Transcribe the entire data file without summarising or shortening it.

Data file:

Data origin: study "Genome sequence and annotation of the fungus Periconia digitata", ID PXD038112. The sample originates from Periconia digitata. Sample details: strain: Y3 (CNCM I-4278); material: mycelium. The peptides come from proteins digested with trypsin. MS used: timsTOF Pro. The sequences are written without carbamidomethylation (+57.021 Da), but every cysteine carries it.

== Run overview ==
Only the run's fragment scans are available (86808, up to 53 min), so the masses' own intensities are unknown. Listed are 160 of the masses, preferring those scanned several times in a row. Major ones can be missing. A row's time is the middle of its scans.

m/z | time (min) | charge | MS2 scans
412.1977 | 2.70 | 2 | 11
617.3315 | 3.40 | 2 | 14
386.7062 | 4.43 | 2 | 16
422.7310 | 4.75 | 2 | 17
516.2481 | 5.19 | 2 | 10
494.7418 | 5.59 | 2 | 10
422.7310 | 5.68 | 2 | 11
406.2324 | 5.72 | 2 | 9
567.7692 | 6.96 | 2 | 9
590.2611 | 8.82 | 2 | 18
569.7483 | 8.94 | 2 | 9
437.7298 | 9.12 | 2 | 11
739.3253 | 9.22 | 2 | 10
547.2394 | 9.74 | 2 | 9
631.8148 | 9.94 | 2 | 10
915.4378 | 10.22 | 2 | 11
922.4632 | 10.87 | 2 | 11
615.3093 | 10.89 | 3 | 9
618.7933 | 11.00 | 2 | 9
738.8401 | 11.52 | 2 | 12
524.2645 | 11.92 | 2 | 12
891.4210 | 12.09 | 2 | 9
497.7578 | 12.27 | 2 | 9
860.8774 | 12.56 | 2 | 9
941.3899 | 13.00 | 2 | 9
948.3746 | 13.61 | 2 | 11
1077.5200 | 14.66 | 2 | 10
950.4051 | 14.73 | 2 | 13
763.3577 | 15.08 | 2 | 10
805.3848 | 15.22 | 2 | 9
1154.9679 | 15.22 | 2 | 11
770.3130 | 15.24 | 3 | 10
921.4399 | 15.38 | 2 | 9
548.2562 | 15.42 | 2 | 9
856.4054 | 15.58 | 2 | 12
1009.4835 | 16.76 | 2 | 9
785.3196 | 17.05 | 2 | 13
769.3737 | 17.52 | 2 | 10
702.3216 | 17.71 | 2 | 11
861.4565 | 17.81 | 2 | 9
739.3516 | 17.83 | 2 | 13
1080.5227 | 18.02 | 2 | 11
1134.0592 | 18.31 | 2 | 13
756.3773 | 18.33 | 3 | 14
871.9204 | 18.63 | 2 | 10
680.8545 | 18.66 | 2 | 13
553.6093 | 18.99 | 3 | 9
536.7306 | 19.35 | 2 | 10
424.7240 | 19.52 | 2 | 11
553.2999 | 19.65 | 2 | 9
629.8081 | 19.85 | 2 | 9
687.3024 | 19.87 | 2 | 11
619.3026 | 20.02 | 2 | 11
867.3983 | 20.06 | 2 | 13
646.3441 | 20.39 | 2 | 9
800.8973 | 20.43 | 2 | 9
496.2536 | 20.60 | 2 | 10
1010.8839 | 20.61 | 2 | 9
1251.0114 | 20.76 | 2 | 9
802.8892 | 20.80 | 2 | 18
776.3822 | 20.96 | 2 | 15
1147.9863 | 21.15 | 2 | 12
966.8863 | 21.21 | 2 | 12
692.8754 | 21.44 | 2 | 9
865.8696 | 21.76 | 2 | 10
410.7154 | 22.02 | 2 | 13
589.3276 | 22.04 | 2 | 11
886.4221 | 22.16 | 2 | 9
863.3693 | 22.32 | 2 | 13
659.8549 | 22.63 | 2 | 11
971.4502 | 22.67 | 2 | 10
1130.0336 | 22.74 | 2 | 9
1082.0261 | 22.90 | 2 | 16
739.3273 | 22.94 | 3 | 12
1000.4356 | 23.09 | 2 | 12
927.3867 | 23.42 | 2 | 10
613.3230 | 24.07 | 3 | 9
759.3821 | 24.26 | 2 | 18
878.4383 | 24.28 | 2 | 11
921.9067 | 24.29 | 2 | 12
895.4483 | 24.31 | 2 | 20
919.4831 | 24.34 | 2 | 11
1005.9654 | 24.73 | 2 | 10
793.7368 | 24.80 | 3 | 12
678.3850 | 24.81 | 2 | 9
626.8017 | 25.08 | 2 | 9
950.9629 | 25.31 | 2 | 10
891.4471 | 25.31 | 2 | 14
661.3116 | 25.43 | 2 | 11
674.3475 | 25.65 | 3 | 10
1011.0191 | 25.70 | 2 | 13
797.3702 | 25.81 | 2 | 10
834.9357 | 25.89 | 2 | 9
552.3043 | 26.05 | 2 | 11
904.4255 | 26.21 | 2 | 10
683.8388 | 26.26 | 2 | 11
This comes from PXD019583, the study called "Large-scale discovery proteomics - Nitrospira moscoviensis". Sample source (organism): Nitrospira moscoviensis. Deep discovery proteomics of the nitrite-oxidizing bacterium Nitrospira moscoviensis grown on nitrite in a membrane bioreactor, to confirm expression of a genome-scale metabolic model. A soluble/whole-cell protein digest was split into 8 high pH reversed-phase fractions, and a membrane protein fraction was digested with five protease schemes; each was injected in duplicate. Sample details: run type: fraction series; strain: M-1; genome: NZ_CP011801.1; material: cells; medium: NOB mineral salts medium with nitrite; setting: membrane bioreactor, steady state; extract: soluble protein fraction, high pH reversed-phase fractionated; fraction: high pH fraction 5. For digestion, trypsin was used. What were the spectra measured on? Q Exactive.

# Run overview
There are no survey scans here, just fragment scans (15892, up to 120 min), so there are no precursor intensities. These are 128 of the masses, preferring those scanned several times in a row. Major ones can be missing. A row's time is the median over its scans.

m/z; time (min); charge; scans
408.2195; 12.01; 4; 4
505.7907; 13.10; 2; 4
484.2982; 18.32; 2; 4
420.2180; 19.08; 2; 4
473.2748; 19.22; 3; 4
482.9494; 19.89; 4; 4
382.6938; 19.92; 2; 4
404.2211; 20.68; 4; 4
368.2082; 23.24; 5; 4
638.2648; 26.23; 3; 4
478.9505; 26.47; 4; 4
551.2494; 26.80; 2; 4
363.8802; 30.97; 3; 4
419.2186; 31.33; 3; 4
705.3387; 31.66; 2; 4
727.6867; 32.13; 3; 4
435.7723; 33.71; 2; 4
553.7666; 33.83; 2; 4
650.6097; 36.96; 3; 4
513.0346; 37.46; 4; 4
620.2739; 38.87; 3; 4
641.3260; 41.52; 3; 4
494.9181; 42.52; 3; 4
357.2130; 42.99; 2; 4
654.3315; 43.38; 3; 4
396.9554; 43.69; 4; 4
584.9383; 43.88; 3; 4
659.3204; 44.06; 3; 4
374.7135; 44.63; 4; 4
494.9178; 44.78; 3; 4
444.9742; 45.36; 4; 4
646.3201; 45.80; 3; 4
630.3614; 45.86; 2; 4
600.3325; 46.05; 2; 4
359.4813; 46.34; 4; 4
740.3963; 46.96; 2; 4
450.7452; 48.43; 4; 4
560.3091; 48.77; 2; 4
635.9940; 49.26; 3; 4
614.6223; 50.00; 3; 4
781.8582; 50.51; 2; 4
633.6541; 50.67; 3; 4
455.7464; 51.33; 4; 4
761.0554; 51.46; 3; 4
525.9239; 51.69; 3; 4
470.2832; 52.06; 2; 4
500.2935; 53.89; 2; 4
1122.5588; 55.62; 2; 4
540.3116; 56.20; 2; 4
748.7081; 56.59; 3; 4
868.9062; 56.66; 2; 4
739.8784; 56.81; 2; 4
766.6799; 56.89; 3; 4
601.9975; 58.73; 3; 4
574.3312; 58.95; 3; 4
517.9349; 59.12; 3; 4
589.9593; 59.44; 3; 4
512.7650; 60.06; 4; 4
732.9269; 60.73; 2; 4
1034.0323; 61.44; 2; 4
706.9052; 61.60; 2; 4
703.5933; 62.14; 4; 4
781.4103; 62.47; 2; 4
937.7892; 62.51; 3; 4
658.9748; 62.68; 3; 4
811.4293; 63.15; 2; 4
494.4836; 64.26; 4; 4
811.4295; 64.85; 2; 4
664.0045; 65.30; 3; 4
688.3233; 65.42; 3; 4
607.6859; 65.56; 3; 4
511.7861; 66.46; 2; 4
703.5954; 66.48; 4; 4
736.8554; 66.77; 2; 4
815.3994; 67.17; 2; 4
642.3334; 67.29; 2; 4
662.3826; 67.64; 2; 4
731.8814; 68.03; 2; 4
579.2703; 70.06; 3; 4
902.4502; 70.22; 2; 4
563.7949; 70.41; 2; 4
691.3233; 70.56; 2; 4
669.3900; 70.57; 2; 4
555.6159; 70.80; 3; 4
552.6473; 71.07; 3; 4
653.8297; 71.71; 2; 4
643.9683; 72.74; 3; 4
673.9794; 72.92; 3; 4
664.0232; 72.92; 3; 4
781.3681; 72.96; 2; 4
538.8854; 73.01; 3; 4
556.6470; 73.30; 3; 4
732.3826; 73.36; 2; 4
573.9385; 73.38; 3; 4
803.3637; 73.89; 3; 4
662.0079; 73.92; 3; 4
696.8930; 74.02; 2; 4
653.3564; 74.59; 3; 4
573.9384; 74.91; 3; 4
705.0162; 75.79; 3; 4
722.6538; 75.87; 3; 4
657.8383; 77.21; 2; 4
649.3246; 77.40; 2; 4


Data origin: study "Genome sequence and annotation of the fungus Periconia digitata", ID PXD038112. The sample originates from Periconia digitata. Sample details: strain: Y3 (CNCM I-4278); material: mycelium. The peptides come from proteins digested with trypsin. MS used: timsTOF Pro. The sequences are written without carbamidomethylation (+57.021 Da), but every cysteine carries it.

== Run overview ==
Only the run's fragment scans are available (86808, up to 53 min), so the masses' own intensities are unknown. Listed are 160 of the masses, preferring those scanned several times in a row. Major ones can be missing. A row's time is the middle of its scans.

m/z | time (min) | charge | MS2 scans
412.1977 | 2.70 | 2 | 11
617.3315 | 3.40 | 2 | 14
386.7062 | 4.43 | 2 | 16
422.7310 | 4.75 | 2 | 17
516.2481 | 5.19 | 2 | 10
494.7418 | 5.59 | 2 | 10
422.7310 | 5.68 | 2 | 11
406.2324 | 5.72 | 2 | 9
567.7692 | 6.96 | 2 | 9
590.2611 | 8.82 | 2 | 18
569.7483 | 8.94 | 2 | 9
437.7298 | 9.12 | 2 | 11
739.3253 | 9.22 | 2 | 10
547.2394 | 9.74 | 2 | 9
631.8148 | 9.94 | 2 | 10
915.4378 | 10.22 | 2 | 11
922.4632 | 10.87 | 2 | 11
615.3093 | 10.89 | 3 | 9
618.7933 | 11.00 | 2 | 9
738.8401 | 11.52 | 2 | 12
524.2645 | 11.92 | 2 | 12
891.4210 | 12.09 | 2 | 9
497.7578 | 12.27 | 2 | 9
860.8774 | 12.56 | 2 | 9
941.3899 | 13.00 | 2 | 9
948.3746 | 13.61 | 2 | 11
1077.5200 | 14.66 | 2 | 10
950.4051 | 14.73 | 2 | 13
763.3577 | 15.08 | 2 | 10
805.3848 | 15.22 | 2 | 9
1154.9679 | 15.22 | 2 | 11
770.3130 | 15.24 | 3 | 10
921.4399 | 15.38 | 2 | 9
548.2562 | 15.42 | 2 | 9
856.4054 | 15.58 | 2 | 12
1009.4835 | 16.76 | 2 | 9
785.3196 | 17.05 | 2 | 13
769.3737 | 17.52 | 2 | 10
702.3216 | 17.71 | 2 | 11
861.4565 | 17.81 | 2 | 9
739.3516 | 17.83 | 2 | 13
1080.5227 | 18.02 | 2 | 11
1134.0592 | 18.31 | 2 | 13
756.3773 | 18.33 | 3 | 14
871.9204 | 18.63 | 2 | 10
680.8545 | 18.66 | 2 | 13
553.6093 | 18.99 | 3 | 9
536.7306 | 19.35 | 2 | 10
424.7240 | 19.52 | 2 | 11
553.2999 | 19.65 | 2 | 9
629.8081 | 19.85 | 2 | 9
687.3024 | 19.87 | 2 | 11
619.3026 | 20.02 | 2 | 11
867.3983 | 20.06 | 2 | 13
646.3441 | 20.39 | 2 | 9
800.8973 | 20.43 | 2 | 9
496.2536 | 20.60 | 2 | 10
1010.8839 | 20.61 | 2 | 9
1251.0114 | 20.76 | 2 | 9
802.8892 | 20.80 | 2 | 18
776.3822 | 20.96 | 2 | 15
1147.9863 | 21.15 | 2 | 12
966.8863 | 21.21 | 2 | 12
692.8754 | 21.44 | 2 | 9
865.8696 | 21.76 | 2 | 10
410.7154 | 22.02 | 2 | 13
589.3276 | 22.04 | 2 | 11
886.4221 | 22.16 | 2 | 9
863.3693 | 22.32 | 2 | 13
659.8549 | 22.63 | 2 | 11
971.4502 | 22.67 | 2 | 10
1130.0336 | 22.74 | 2 | 9
1082.0261 | 22.90 | 2 | 16
739.3273 | 22.94 | 3 | 12
1000.4356 | 23.09 | 2 | 12
927.3867 | 23.42 | 2 | 10
613.3230 | 24.07 | 3 | 9
759.3821 | 24.26 | 2 | 18
878.4383 | 24.28 | 2 | 11
921.9067 | 24.29 | 2 | 12
895.4483 | 24.31 | 2 | 20
919.4831 | 24.34 | 2 | 11
1005.9654 | 24.73 | 2 | 10
793.7368 | 24.80 | 3 | 12
678.3850 | 24.81 | 2 | 9
626.8017 | 25.08 | 2 | 9
950.9629 | 25.31 | 2 | 10
891.4471 | 25.31 | 2 | 14
661.3116 | 25.43 | 2 | 11
674.3475 | 25.65 | 3 | 10
1011.0191 | 25.70 | 2 | 13
797.3702 | 25.81 | 2 | 10
834.9357 | 25.89 | 2 | 9
552.3043 | 26.05 | 2 | 11
904.4255 | 26.21 | 2 | 10
683.8388 | 26.26 | 2 | 11
This comes from PXD019583, the study called "Large-scale discovery proteomics - Nitrospira moscoviensis". Sample source (organism): Nitrospira moscoviensis. Deep discovery proteomics of the nitrite-oxidizing bacterium Nitrospira moscoviensis grown on nitrite in a membrane bioreactor, to confirm expression of a genome-scale metabolic model. A soluble/whole-cell protein digest was split into 8 high pH reversed-phase fractions, and a membrane protein fraction was digested with five protease schemes; each was injected in duplicate. Sample details: run type: fraction series; strain: M-1; genome: NZ_CP011801.1; material: cells; medium: NOB mineral salts medium with nitrite; setting: membrane bioreactor, steady state; extract: soluble protein fraction, high pH reversed-phase fractionated; fraction: high pH fraction 5. For digestion, trypsin was used. What were the spectra measured on? Q Exactive.

# Run overview
There are no survey scans here, just fragment scans (15892, up to 120 min), so there are no precursor intensities. These are 128 of the masses, preferring those scanned several times in a row. Major ones can be missing. A row's time is the median over its scans.

m/z; time (min); charge; scans
408.2195; 12.01; 4; 4
505.7907; 13.10; 2; 4
484.2982; 18.32; 2; 4
420.2180; 19.08; 2; 4
473.2748; 19.22; 3; 4
482.9494; 19.89; 4; 4
382.6938; 19.92; 2; 4
404.2211; 20.68; 4; 4
368.2082; 23.24; 5; 4
638.2648; 26.23; 3; 4
478.9505; 26.47; 4; 4
551.2494; 26.80; 2; 4
363.8802; 30.97; 3; 4
419.2186; 31.33; 3; 4
705.3387; 31.66; 2; 4
727.6867; 32.13; 3; 4
435.7723; 33.71; 2; 4
553.7666; 33.83; 2; 4
650.6097; 36.96; 3; 4
513.0346; 37.46; 4; 4
620.2739; 38.87; 3; 4
641.3260; 41.52; 3; 4
494.9181; 42.52; 3; 4
357.2130; 42.99; 2; 4
654.3315; 43.38; 3; 4
396.9554; 43.69; 4; 4
584.9383; 43.88; 3; 4
659.3204; 44.06; 3; 4
374.7135; 44.63; 4; 4
494.9178; 44.78; 3; 4
444.9742; 45.36; 4; 4
646.3201; 45.80; 3; 4
630.3614; 45.86; 2; 4
600.3325; 46.05; 2; 4
359.4813; 46.34; 4; 4
740.3963; 46.96; 2; 4
450.7452; 48.43; 4; 4
560.3091; 48.77; 2; 4
635.9940; 49.26; 3; 4
614.6223; 50.00; 3; 4
781.8582; 50.51; 2; 4
633.6541; 50.67; 3; 4
455.7464; 51.33; 4; 4
761.0554; 51.46; 3; 4
525.9239; 51.69; 3; 4
470.2832; 52.06; 2; 4
500.2935; 53.89; 2; 4
1122.5588; 55.62; 2; 4
540.3116; 56.20; 2; 4
748.7081; 56.59; 3; 4
868.9062; 56.66; 2; 4
739.8784; 56.81; 2; 4
766.6799; 56.89; 3; 4
601.9975; 58.73; 3; 4
574.3312; 58.95; 3; 4
517.9349; 59.12; 3; 4
589.9593; 59.44; 3; 4
512.7650; 60.06; 4; 4
732.9269; 60.73; 2; 4
1034.0323; 61.44; 2; 4
706.9052; 61.60; 2; 4
703.5933; 62.14; 4; 4
781.4103; 62.47; 2; 4
937.7892; 62.51; 3; 4
658.9748; 62.68; 3; 4
811.4293; 63.15; 2; 4
494.4836; 64.26; 4; 4
811.4295; 64.85; 2; 4
664.0045; 65.30; 3; 4
688.3233; 65.42; 3; 4
607.6859; 65.56; 3; 4
511.7861; 66.46; 2; 4
703.5954; 66.48; 4; 4
736.8554; 66.77; 2; 4
815.3994; 67.17; 2; 4
642.3334; 67.29; 2; 4
662.3826; 67.64; 2; 4
731.8814; 68.03; 2; 4
579.2703; 70.06; 3; 4
902.4502; 70.22; 2; 4
563.7949; 70.41; 2; 4
691.3233; 70.56; 2; 4
669.3900; 70.57; 2; 4
555.6159; 70.80; 3; 4
552.6473; 71.07; 3; 4
653.8297; 71.71; 2; 4
643.9683; 72.74; 3; 4
673.9794; 72.92; 3; 4
664.0232; 72.92; 3; 4
781.3681; 72.96; 2; 4
538.8854; 73.01; 3; 4
556.6470; 73.30; 3; 4
732.3826; 73.36; 2; 4
573.9385; 73.38; 3; 4
803.3637; 73.89; 3; 4
662.0079; 73.92; 3; 4
696.8930; 74.02; 2; 4
653.3564; 74.59; 3; 4
573.9384; 74.91; 3; 4
705.0162; 75.79; 3; 4
722.6538; 75.87; 3; 4
657.8383; 77.21; 2; 4
649.3246; 77.40; 2; 4